Contact Information

Dr. Douglas Hoen
Department of Biology, McGill University
1205 ave Docteur Penfield, Rm N4/3
Montreal, Quebec CANADA H3A 1B1

tel. (514) 398-2141

douglas.hoen @ mail.mcgill.ca

 

current project

For several decades, transposable elements suffered from a bad rap: it was realized that because they self-replicate they do not need to benefit their host to survive. Although little evidence could then be had with available molecular biological technologies to confirm this hypothesis, the perception dominated. Times have changed. We are barely past the inception of the post-genomic era, yet sufficient evidence has already amassed to be confident that in fact host organisms have directly and indirectly received diverse functional and evolutionary benefits from their mobile genomic residents, from DNA methylation and genomic imprinting, to adaptive immunity and placental development, to the evolution of gene regulation networks specific to various taxa, and so on. And our exploration of the contribution of transposable elements to genome evolution has barely begun.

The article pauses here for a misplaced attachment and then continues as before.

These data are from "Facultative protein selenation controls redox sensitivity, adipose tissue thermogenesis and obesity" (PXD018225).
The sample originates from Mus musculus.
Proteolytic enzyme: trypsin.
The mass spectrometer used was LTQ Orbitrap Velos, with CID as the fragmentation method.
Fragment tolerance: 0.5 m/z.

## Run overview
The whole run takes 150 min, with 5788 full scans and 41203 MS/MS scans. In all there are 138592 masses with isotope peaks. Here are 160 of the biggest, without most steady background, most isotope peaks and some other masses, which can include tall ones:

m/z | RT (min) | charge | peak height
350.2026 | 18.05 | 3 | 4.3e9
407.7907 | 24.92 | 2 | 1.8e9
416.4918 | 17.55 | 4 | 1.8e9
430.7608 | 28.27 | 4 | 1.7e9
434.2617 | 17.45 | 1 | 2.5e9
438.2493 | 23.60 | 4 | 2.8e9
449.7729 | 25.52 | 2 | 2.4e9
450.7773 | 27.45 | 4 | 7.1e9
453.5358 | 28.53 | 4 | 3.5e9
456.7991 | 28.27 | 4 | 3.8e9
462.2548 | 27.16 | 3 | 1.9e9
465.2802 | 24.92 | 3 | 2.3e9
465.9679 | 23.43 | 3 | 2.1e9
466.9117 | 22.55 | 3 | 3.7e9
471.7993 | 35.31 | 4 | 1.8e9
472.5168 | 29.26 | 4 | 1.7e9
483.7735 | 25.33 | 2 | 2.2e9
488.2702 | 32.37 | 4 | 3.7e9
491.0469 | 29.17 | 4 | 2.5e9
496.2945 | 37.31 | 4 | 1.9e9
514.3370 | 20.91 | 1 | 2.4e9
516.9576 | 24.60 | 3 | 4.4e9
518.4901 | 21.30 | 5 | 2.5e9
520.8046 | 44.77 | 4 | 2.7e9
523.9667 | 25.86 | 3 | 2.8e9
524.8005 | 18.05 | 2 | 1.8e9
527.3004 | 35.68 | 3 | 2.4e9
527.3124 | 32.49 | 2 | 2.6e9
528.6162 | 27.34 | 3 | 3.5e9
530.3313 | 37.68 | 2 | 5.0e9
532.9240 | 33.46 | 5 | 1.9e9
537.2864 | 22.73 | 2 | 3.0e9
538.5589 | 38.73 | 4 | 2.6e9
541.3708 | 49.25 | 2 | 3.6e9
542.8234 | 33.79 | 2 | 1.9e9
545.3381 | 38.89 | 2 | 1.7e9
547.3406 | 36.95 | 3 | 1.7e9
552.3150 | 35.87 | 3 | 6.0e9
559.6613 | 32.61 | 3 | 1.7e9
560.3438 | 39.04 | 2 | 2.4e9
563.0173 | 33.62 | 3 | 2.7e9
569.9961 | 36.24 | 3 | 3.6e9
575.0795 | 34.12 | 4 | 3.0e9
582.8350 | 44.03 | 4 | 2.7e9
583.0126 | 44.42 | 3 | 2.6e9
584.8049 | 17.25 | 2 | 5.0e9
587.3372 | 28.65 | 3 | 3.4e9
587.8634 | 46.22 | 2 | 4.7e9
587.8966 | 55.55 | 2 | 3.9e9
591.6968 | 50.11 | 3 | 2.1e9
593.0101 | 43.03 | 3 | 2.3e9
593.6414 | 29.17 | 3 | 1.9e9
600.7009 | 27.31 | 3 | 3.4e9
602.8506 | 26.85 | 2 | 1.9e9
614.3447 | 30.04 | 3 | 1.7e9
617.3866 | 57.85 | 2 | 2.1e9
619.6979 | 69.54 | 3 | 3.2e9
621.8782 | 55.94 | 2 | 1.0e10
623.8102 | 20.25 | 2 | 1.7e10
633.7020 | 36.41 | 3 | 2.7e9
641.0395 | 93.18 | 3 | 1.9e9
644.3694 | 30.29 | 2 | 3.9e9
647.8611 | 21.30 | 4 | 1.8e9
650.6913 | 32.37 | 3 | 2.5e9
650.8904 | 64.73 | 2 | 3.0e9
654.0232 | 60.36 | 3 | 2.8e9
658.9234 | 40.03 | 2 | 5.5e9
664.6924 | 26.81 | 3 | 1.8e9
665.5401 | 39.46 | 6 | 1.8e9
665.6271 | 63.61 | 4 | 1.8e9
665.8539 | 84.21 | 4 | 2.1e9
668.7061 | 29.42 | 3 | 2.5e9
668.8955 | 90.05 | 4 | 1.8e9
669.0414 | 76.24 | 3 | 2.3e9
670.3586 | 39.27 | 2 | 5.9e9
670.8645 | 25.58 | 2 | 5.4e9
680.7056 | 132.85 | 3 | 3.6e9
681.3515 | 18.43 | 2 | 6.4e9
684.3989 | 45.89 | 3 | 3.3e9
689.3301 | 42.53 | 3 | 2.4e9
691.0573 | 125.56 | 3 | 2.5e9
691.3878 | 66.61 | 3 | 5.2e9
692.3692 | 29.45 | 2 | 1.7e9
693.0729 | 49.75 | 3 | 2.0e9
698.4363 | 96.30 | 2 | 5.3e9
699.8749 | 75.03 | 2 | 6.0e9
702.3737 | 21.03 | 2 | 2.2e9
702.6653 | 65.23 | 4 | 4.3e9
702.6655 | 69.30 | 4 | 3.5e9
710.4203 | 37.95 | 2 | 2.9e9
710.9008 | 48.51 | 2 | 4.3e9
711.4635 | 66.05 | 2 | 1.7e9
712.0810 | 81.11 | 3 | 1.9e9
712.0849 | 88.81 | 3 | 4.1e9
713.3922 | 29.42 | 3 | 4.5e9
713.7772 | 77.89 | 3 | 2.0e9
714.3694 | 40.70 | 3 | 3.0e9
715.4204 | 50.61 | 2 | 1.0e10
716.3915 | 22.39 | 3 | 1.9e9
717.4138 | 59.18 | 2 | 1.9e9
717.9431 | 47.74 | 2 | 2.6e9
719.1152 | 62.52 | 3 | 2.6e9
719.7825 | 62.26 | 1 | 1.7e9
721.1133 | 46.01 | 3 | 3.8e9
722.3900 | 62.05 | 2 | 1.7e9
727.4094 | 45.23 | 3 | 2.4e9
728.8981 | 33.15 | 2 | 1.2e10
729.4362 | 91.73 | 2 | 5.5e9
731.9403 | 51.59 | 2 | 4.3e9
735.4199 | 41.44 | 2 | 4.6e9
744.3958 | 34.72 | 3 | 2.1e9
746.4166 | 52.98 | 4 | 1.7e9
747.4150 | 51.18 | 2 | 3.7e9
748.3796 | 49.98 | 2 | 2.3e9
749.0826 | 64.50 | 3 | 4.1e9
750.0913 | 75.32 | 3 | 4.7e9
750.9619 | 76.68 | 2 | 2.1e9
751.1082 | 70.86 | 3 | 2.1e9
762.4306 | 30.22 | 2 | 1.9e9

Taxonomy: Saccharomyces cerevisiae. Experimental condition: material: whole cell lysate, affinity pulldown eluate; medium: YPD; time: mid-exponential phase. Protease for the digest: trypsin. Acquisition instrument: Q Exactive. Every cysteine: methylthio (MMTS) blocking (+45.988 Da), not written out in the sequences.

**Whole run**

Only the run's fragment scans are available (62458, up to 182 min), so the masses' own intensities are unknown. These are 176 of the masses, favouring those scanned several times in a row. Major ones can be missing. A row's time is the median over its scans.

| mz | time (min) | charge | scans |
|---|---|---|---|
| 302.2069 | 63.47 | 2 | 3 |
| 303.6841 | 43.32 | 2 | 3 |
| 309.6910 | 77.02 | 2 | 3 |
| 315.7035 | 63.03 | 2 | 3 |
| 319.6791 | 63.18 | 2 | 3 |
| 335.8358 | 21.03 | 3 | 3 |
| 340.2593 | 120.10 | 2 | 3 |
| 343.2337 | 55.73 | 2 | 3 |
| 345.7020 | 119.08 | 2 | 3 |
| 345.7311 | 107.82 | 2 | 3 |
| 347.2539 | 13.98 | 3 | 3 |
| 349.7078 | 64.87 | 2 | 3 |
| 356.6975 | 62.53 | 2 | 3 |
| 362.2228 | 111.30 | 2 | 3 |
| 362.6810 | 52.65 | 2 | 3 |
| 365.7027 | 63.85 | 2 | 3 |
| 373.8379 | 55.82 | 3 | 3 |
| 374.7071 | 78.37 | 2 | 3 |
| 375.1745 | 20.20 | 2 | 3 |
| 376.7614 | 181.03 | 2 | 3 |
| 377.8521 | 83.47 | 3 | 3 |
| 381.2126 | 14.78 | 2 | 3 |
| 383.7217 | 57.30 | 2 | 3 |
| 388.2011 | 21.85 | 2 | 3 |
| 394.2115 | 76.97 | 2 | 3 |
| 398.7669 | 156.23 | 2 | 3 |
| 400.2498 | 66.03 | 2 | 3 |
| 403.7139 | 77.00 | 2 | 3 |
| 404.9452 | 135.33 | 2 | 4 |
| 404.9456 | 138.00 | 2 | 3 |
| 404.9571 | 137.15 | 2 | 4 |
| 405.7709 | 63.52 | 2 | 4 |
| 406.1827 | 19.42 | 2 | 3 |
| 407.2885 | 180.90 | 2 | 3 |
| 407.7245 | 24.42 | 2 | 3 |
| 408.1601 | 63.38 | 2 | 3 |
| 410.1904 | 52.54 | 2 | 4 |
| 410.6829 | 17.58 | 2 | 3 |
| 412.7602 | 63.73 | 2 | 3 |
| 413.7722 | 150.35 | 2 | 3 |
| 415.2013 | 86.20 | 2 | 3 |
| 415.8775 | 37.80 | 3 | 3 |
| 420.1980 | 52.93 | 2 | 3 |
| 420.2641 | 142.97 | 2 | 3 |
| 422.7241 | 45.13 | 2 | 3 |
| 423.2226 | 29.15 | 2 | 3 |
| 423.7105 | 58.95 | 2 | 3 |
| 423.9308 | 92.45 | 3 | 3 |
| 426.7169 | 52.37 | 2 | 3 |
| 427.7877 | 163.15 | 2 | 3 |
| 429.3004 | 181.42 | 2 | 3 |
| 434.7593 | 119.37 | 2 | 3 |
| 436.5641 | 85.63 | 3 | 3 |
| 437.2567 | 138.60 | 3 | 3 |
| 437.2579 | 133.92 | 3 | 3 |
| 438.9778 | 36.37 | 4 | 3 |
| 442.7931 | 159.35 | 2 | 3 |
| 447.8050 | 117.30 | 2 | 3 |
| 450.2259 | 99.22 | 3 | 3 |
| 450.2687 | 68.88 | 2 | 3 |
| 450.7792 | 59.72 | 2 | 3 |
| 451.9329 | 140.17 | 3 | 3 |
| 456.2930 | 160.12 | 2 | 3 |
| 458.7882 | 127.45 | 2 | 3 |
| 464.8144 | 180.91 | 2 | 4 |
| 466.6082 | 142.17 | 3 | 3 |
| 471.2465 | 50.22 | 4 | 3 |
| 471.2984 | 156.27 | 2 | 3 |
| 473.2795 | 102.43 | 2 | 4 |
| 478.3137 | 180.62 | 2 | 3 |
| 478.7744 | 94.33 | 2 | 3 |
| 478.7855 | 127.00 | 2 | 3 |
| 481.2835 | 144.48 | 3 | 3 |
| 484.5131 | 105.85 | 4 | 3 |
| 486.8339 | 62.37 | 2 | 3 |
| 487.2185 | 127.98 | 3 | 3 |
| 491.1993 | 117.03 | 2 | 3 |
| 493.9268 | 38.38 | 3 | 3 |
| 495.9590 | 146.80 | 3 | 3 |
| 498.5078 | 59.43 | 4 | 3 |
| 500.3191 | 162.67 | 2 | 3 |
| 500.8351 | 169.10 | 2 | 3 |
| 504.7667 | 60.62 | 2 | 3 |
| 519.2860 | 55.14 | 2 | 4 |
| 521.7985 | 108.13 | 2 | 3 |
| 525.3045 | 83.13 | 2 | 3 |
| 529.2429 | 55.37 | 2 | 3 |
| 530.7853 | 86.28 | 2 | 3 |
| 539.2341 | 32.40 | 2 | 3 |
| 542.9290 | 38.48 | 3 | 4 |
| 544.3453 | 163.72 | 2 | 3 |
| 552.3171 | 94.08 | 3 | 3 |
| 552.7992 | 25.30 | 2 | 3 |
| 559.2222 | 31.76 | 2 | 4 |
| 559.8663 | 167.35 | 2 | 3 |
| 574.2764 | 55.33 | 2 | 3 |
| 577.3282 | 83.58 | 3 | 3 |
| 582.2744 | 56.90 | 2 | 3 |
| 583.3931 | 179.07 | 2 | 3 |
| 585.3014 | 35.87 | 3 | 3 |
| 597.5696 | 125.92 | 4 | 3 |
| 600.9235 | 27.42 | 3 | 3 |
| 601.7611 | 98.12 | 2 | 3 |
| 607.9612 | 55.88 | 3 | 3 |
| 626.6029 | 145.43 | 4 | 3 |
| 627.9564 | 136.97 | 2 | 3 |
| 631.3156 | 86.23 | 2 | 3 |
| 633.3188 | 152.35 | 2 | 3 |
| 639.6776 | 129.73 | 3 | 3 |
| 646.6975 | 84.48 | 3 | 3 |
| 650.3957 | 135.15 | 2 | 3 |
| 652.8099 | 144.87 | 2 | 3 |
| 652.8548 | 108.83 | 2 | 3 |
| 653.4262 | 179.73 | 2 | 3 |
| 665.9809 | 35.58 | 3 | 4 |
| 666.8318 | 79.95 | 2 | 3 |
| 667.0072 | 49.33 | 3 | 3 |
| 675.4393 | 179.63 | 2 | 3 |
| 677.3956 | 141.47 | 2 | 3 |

In general, I am interested in understanding how genomes evolve, especially how genomic components with widely differing rates and modes of evolution, such as mobile elements and conventional host genes, interact over evolutionary time -- and the practical consequences of such interactions, such as how they may complicate genome annotation. In my doctoral research, I primarily use genome-scale computational analyses to investigate the exchange of genetic material between transposable elements and conventional genes. For instance, transposable elements can duplicate fragments of conventional genes, mobilizing and recombining them to form genetic elements with potential regulatory, or even protein coding, functions. Conversely, mobile genes that benefit the host can become immobilized to form conventional genes. Genome-scale analyses of such processes have provided insight into their significance and mechanisms, and have yielded practical benefits from the identification of novel traits to improved methods of transposable element identification and genome annotation.